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Anatomical model by Auzoux

Auzoux

It’s the year 1844 and anatomist August Sebastian is addressing the board of the University of Groningen with gusto. He wants to acquire an ‘artificial cadaver’ from the famous Louis Azoux. This Frenchman has been making educational anatomical models out of papier-mâché since 1828. Sebastian knows that ‘there has been much ado in papers and journals these last three years about Mr, Auzoux’s artificial cadavers’.

That is not surprising. A lack of real bodies had made anatomical education dependent on drawings and the odd public dissection. And although wax was discovered to lend itself well to the making of models, this material turned out to be vulnerable. It easily becomes distorted when used intensively or when it is exposed to high temperatures.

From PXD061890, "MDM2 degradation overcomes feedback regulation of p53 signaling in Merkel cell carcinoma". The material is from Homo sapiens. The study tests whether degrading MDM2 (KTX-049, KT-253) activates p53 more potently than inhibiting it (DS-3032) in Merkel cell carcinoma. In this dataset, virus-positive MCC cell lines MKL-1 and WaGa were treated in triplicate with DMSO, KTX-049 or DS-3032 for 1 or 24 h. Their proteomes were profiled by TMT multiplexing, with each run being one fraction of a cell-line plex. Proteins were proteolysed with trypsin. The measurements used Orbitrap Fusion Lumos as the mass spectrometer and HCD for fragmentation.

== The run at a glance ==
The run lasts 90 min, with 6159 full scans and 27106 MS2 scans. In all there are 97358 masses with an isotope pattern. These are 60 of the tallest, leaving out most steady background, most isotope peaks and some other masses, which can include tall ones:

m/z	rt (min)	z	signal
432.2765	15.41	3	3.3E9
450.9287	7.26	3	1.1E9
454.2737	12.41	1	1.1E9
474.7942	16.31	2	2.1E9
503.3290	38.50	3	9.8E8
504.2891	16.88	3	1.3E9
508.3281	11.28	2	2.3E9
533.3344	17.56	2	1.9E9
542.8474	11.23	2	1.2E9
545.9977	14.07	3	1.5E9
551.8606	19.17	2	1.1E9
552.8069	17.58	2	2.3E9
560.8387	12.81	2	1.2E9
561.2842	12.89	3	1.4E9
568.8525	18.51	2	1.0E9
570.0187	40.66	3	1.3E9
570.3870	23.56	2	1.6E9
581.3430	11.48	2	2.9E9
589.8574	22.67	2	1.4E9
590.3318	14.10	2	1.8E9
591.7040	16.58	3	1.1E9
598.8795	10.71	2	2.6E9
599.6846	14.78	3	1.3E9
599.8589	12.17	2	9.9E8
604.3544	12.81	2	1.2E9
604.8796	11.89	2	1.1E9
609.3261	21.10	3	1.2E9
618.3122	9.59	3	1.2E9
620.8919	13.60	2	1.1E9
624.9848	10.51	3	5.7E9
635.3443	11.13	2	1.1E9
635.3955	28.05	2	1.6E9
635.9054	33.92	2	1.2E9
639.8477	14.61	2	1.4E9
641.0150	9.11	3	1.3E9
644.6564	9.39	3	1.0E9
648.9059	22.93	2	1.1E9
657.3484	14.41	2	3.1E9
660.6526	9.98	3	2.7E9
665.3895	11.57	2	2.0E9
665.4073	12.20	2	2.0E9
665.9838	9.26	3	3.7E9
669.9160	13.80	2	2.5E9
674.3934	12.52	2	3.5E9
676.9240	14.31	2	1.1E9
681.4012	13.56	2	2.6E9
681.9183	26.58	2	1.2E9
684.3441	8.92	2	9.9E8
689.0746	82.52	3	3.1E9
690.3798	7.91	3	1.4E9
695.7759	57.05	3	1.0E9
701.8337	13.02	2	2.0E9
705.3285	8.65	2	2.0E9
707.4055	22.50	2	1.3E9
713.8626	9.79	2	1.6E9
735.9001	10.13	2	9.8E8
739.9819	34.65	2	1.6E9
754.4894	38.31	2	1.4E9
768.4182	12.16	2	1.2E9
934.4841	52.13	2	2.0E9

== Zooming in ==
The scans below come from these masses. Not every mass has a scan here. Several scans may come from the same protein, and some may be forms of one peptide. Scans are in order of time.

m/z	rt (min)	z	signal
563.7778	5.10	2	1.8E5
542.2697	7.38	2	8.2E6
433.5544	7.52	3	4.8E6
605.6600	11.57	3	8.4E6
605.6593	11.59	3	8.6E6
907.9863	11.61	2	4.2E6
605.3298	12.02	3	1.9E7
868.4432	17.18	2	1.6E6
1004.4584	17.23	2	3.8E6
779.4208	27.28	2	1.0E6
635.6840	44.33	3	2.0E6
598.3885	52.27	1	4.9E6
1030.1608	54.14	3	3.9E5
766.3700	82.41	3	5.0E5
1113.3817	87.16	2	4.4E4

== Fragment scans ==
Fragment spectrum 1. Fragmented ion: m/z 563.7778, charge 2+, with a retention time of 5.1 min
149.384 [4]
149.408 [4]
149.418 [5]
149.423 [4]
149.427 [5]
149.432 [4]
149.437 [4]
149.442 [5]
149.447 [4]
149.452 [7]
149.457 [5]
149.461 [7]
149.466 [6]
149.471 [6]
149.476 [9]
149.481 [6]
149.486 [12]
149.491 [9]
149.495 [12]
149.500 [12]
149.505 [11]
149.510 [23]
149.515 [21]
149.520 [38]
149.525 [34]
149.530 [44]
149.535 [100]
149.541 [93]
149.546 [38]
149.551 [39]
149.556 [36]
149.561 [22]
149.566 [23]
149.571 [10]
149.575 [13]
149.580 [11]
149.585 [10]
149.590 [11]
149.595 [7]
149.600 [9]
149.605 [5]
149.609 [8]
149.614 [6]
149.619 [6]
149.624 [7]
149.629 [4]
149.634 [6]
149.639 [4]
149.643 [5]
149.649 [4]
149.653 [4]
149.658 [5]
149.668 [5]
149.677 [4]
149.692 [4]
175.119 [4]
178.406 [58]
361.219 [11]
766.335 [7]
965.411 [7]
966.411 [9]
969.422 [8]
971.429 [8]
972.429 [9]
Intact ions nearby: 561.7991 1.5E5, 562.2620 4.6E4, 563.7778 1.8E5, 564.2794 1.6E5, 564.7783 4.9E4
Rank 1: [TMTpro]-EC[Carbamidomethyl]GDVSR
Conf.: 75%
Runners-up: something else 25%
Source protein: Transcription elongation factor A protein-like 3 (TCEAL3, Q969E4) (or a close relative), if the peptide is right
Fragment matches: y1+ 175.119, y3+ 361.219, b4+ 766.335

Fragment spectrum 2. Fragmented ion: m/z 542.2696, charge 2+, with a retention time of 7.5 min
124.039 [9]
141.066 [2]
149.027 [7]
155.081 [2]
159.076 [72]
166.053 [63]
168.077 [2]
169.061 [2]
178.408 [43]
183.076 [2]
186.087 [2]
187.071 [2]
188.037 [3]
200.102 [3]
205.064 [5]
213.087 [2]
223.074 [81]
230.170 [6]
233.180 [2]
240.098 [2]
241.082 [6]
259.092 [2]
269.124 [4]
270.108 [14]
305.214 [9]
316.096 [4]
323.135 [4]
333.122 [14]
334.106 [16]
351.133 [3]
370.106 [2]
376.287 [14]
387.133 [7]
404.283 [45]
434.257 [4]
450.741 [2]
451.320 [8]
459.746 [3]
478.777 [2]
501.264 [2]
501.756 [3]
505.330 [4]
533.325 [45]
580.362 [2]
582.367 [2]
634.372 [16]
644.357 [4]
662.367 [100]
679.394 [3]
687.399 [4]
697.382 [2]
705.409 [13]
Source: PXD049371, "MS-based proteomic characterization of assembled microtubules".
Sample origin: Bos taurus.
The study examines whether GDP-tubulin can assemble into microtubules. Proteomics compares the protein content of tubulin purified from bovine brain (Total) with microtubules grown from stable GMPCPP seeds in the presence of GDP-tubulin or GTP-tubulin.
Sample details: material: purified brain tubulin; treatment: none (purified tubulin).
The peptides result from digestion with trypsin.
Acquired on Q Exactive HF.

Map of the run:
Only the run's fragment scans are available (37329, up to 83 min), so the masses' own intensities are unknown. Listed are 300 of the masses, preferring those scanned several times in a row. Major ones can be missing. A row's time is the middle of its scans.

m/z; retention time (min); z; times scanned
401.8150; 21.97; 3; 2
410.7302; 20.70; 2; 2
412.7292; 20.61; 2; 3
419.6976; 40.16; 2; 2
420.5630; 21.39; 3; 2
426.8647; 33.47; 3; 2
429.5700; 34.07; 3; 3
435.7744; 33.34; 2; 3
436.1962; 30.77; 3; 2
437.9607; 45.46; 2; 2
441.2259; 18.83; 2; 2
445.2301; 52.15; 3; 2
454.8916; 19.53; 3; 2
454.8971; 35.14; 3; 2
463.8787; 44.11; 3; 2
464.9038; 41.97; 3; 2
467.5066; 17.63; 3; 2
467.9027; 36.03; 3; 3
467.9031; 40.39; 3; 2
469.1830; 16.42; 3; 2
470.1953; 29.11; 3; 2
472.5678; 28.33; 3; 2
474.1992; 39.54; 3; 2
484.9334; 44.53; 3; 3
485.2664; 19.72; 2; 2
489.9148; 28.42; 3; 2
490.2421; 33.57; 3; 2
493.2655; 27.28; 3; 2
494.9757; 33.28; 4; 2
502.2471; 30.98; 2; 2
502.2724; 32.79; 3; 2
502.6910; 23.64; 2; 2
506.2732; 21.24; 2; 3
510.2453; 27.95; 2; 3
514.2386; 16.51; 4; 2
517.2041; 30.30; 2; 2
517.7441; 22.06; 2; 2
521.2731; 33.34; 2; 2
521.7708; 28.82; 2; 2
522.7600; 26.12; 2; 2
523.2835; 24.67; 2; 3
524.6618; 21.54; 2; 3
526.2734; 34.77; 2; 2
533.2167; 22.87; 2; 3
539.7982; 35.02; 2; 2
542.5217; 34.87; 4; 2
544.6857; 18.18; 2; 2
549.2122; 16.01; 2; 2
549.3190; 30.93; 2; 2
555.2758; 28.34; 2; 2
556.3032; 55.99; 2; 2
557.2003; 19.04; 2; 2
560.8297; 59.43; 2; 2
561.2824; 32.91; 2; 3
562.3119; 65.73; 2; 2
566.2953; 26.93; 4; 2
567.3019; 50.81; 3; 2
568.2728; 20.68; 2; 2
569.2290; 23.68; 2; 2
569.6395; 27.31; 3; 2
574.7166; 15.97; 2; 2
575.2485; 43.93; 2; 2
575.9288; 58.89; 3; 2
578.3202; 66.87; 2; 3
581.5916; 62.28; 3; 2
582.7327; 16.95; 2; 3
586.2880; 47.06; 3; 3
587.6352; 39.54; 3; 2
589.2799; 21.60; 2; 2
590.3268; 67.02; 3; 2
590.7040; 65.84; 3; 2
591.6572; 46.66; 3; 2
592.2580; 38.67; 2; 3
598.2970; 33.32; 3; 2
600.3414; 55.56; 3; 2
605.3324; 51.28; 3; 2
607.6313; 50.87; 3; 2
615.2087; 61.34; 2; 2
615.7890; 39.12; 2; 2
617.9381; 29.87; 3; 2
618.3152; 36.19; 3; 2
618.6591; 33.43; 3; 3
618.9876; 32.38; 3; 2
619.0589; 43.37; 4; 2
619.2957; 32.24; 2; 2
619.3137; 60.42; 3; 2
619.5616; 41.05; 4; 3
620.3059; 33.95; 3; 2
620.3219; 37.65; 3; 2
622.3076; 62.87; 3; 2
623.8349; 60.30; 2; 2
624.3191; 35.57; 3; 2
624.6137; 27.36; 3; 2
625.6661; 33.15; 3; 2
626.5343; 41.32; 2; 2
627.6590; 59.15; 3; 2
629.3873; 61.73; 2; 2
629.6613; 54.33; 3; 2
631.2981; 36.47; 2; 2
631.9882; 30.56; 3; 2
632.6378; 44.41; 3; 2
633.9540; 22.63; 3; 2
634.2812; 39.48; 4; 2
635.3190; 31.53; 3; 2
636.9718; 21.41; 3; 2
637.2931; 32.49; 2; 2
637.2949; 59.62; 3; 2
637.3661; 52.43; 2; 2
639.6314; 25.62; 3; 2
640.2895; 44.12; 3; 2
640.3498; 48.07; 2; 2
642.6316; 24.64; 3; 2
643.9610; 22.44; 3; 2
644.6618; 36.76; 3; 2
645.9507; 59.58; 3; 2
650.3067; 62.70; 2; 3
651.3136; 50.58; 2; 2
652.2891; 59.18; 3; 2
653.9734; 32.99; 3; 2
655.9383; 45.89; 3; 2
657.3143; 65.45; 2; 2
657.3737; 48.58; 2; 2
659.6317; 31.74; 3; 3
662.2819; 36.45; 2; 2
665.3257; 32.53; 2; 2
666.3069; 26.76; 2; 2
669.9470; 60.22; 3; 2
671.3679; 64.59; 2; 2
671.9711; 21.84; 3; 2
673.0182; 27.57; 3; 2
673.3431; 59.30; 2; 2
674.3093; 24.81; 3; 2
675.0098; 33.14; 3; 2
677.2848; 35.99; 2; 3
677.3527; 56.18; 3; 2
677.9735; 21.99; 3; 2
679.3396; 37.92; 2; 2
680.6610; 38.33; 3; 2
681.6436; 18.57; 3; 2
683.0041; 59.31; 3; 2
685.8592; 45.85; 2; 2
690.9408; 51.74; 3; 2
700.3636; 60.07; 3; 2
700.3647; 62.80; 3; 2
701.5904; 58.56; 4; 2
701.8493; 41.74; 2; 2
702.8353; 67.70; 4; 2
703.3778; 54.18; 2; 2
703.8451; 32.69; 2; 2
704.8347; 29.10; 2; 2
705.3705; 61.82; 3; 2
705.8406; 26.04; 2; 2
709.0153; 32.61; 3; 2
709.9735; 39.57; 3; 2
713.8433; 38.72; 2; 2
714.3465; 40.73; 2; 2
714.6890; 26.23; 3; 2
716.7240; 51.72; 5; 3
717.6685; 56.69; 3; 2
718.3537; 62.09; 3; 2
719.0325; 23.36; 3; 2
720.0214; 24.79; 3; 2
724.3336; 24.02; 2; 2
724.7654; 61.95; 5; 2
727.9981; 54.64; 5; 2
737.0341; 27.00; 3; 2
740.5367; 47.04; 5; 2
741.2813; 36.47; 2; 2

Papier-mâché didn’t have these drawbacks. It was sturdy, sustainable and cheap. It could even be used to make jointed models. And Auzoux had mastered the art of working with it to perfection.

Sebastian succeeded in convincing the university board. They made 1700 guilders available to him to obtain the model, which arrived in June 1844. Shortly thereafter, Sebastian organised public lectures with this artificial cadaver, which consists of 130 separate parts. Together they show 1,700 different parts of the body.

Anatomical models made from papier-mâché went out of fashion in the twentieth century, when other methods and materials entered the scene. Sebastian’s famous model – the oldest in existence in the Netherlands – has been on display in the University Museum ever since.
Last modified:02 October 2019 2.28 p.m.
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